Medical school is not for everyone. It requires a commitment that is tested daily, by both the large workload and the accompanying stress levels. Now imagine that you’re entering med school just two years after receiving life-altering diagnoses of primary sclerosing cholangitis (PSC) and ulcerative colitis (UC).
Austin Muranaka, now a successful podiatrist in Indiana, doesn’t have to imagine this scenario. He’s lived it.
“I first experienced PSC symptoms in 2000, and I didn’t realize what it was at the time. I was serving a church mission in Australia at the time, so I saw a couple of doctors there, but they kept telling me it was food poisoning,” he said. “After I came home, the pain became so normal for me that I got in the habit of holding my hand across my belly – looking like my arm had just come out of a sling – to try and make the pain a little better.”
In 2003, after dealing with ongoing belly pain and having both blood work and a colonoscopy done, Austin was diagnosed with both PSC and UC.
“There’s no convenient time for a diagnosis like this. My now-wife and I started dating around that same time, and then I both got married and started medical school in 2005,” he said. “My in-laws were seriously concerned after my diagnosis, worried that I was going to die soon, wondering if these conditions were contagious.”
From the earliest days of his diagnosis, Austin was able to find a medication that helps manage his conditions; it’s been working so well that he’s still taking it today, twenty years later.
“I almost feel bad about this because it’s hard for me to relate to other UC and PSC patients when it comes to medication,” he said. “Those first meds brought my liver enzymes down pretty quickly, and they’ve kept my levels as good as they can be since. I’ve been very blessed in this sense.”
Austin was only 22 years old when he was diagnosed. At the time, insurance companies were able to remove patients from their health insurance plans after these types of significant diagnoses. He ultimately applied for Medicaid to cover his medication costs because he didn’t have the income to pay for them without additional support.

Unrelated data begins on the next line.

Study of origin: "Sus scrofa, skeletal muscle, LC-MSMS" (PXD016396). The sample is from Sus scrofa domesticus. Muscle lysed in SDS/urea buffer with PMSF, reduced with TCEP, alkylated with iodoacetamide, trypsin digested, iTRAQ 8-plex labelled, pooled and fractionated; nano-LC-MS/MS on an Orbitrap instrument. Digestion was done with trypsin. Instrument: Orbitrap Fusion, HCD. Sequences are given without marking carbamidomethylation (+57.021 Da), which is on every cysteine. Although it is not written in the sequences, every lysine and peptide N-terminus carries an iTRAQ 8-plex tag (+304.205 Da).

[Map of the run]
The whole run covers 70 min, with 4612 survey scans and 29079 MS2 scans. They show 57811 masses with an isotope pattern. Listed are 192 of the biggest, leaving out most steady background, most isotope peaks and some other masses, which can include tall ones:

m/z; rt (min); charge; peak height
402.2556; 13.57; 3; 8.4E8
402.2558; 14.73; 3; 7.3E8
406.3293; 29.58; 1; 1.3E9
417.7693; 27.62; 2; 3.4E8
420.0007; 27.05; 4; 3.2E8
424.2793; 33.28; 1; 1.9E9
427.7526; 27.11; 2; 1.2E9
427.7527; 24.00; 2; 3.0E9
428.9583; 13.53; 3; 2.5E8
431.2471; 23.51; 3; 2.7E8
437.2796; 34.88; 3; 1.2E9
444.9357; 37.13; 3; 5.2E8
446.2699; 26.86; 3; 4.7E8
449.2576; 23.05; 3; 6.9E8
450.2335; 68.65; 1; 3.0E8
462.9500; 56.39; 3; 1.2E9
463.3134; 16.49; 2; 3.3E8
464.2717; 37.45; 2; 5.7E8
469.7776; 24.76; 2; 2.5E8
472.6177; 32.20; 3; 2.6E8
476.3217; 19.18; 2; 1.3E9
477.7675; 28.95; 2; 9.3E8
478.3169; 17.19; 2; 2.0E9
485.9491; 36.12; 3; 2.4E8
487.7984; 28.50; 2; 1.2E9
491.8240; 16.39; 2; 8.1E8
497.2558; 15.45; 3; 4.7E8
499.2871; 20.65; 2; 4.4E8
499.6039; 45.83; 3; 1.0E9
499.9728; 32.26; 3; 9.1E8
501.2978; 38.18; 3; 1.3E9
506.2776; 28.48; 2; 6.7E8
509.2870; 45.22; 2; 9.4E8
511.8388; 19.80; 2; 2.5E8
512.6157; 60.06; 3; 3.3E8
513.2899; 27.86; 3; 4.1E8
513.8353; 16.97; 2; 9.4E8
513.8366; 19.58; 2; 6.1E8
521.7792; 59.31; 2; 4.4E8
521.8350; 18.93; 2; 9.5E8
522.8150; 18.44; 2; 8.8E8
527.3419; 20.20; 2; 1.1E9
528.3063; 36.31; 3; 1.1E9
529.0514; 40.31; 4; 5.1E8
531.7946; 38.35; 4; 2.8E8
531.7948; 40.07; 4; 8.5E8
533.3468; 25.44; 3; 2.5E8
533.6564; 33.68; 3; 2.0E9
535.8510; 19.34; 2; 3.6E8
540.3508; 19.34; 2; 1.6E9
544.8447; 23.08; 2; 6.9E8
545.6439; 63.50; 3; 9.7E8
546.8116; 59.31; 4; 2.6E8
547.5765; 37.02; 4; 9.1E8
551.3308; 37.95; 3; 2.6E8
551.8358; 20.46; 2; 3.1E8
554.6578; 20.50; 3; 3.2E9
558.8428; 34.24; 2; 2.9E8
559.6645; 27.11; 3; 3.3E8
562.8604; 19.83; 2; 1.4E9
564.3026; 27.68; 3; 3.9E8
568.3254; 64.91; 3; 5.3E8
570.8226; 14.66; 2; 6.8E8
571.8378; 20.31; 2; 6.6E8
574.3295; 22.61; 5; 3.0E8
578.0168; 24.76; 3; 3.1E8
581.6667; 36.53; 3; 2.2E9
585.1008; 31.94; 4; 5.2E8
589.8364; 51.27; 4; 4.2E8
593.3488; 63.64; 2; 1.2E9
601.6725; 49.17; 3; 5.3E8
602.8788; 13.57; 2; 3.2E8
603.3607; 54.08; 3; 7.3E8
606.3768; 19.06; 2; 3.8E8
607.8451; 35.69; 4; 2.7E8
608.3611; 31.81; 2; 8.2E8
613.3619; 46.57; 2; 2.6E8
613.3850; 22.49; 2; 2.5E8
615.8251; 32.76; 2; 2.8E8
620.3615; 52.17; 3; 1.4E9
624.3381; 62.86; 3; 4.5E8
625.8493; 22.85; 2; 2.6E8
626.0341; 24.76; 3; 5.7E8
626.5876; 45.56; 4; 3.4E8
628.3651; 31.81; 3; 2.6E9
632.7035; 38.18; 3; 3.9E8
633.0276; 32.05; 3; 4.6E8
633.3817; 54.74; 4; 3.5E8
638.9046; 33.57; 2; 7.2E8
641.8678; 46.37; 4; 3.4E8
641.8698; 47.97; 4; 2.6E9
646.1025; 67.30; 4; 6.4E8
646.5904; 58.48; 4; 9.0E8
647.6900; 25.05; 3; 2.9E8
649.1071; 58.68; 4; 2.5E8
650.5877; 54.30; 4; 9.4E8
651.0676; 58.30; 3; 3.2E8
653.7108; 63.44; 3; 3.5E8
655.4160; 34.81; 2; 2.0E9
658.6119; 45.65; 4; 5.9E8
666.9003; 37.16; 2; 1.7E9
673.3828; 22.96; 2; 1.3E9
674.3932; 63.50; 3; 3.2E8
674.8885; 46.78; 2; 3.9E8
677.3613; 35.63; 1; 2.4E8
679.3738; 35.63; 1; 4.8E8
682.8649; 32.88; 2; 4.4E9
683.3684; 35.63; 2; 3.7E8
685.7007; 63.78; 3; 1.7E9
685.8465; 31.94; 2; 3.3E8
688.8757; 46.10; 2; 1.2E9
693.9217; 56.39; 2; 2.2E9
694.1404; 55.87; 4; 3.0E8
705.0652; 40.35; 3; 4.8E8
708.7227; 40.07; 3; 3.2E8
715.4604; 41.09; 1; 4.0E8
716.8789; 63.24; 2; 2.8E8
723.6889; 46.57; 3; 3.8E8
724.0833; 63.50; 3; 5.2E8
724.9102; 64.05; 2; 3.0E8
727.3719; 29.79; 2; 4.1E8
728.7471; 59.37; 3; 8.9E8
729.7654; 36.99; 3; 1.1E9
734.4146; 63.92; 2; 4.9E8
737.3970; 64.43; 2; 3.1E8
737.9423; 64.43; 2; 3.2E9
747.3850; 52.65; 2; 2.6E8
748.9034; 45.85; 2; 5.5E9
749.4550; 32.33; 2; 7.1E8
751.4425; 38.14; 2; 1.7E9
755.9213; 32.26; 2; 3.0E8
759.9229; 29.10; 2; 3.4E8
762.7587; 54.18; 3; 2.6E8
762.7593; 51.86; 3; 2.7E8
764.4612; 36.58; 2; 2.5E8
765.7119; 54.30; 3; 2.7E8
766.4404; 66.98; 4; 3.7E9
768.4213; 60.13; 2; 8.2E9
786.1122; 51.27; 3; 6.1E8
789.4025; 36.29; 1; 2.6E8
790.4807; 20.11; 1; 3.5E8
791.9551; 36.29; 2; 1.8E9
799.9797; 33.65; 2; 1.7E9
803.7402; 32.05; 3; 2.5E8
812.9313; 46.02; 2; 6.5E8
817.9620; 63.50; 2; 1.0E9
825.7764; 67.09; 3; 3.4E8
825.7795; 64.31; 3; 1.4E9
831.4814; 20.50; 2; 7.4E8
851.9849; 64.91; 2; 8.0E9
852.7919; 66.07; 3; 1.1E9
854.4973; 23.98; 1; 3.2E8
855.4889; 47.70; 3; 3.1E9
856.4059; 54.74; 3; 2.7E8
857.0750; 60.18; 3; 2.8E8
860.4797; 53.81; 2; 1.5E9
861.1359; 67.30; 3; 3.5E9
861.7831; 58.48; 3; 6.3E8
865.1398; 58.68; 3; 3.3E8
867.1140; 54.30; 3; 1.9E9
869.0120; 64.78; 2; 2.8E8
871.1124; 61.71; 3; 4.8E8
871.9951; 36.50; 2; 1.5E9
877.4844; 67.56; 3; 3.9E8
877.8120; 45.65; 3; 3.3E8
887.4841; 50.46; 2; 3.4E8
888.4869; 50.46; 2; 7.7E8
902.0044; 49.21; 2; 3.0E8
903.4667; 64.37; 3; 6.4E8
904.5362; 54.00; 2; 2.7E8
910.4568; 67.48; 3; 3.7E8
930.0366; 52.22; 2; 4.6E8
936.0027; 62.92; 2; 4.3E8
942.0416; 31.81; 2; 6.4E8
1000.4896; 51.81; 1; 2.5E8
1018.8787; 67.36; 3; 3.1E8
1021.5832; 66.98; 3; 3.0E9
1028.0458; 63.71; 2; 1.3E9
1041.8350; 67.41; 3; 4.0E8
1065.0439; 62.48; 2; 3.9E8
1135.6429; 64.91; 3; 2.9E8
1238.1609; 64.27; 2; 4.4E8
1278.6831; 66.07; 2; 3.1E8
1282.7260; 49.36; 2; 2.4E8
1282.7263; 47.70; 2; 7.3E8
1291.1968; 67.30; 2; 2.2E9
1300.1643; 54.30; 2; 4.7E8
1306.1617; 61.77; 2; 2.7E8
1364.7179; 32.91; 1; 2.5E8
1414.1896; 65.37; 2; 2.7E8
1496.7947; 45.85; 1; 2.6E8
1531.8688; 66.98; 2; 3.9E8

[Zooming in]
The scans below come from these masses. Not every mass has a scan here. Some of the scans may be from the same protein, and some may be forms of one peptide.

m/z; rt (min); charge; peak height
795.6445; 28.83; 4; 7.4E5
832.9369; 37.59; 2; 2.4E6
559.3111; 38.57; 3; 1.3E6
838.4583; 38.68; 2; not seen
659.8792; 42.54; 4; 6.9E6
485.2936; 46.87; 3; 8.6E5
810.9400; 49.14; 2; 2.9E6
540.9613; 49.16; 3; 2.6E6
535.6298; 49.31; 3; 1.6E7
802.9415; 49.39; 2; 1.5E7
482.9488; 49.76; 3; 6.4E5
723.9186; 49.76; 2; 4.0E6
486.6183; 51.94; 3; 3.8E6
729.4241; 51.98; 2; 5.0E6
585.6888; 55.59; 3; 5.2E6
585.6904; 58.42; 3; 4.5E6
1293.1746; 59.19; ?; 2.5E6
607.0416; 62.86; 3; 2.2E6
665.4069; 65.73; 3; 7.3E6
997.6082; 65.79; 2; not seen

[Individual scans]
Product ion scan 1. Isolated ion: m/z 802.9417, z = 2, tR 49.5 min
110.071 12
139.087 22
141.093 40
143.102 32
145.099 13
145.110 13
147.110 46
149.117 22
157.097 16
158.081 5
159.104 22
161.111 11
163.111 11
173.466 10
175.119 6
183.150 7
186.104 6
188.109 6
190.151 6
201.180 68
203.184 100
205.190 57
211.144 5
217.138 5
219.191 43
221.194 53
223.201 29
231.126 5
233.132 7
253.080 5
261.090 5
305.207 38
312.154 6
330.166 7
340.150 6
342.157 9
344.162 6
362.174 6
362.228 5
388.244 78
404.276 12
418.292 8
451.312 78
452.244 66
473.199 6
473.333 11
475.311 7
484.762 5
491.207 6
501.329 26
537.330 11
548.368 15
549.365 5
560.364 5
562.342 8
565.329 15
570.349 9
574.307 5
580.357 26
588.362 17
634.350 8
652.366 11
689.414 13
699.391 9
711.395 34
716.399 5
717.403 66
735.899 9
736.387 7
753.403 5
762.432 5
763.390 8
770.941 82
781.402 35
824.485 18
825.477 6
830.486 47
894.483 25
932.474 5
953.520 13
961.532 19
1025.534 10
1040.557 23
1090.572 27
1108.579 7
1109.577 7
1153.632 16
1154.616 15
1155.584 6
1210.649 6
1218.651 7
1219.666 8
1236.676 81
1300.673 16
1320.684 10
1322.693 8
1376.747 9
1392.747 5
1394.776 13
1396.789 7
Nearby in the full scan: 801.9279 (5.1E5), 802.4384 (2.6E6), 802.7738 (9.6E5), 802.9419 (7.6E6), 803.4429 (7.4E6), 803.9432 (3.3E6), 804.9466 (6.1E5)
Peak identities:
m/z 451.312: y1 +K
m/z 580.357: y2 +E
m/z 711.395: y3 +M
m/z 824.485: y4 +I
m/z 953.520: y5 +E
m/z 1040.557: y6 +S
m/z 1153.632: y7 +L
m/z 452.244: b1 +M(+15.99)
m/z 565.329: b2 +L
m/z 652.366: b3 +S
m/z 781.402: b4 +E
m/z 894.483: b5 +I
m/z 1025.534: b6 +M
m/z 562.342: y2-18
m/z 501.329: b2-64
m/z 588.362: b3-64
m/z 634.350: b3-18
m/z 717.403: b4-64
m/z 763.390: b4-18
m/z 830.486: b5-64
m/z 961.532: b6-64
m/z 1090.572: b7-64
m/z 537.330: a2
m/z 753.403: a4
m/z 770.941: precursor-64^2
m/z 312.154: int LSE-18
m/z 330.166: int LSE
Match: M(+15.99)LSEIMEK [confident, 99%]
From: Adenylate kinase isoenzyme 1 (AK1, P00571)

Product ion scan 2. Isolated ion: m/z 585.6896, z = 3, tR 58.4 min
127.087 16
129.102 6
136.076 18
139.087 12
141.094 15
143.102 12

As medical school progressed, Austin began learning about PSC in his classes.
“The knowledge was wonderful and helpful, but sometimes depressing. The risk of cancer alone, and how likely it is as an end result of PSC, was overwhelming,” he said. “I’ve also always wondered how much better I could have performed in med school if I wasn’t dealing with chronic fatigue and flare ups – there was a time I worried that I’d never be able to do surgery by myself because of these conditions.”
Some of the lessons learned during med school now prove useful when Austin interacts with other people with chronic illnesses. He recommends websites like PubMed as resources for newly diagnosed patients who are looking for up-to-date information about research. He also encourages patients to continue advocating for their own care, especially when it comes to getting additional opinions.
“No doctor knows everything; we’ve just been trained to know more than the average person. So don’t be afraid to get more opinions for your condition because they might offer different insights into what’s available,” he said. “If you have a good doctor, they’re not going to be offended. As a physician, I love it when a patient says they want to get another opinion and I encourage them to have another doctor call me so we can work together to come up with the best solution for that individual.”
When it comes to his own ongoing well being, Austin maintains routines like eating healthy and exercising regularly. As a member of the Church of Jesus Christ of Latter Day Saints, his wellbeing also relies on his faith.
“My number one support system is God,” he said. “I pray for help every single night. I ask for guidance in how to handle these conditions, and I ask for guidance to find any knowledge that may be out there and could help with my condition.”
As much as he works to maintain a positive mentality, some times can be more challenging than others.
“From diagnosis to liver transplant or death, research shows that a PSC patient has about fifteen years. I’m going on twenty years now,” he said. “This has weighed more heavily on me, now that I’m a husband and a father of four. I’ve never been able to have life insurance, because no one will touch me with PSC. The stress of that, and the fact that PSC is a progressive condition, can lead you down a very dark hole if you allow it.”
When the more challenging days arise, Austin turns to his wife and his friends, but also turns to some online communities that have proved beneficial over the years. He encourages other PSC patients to look to PSC Partners for both research and community, and thinks that anyone with a chronic condition can benefit from Ben’s Friends, too.
Now 42 years old, Austin approaches every day with gratitude.
“I don’t know what’s going to happen in the future with my PSC, so I live my life the way I want to,” he said. “I don’t want to worry my life away. Instead, I want to raise my kids, provide for my family, travel the world with my wife, and eventually visit my grandkids.That’s the motivation that I keep in mind when I’m exercising or eating healthy: I want to be as strong as I can for as long as I can, and I won’t let my conditions keep me from living my best life.”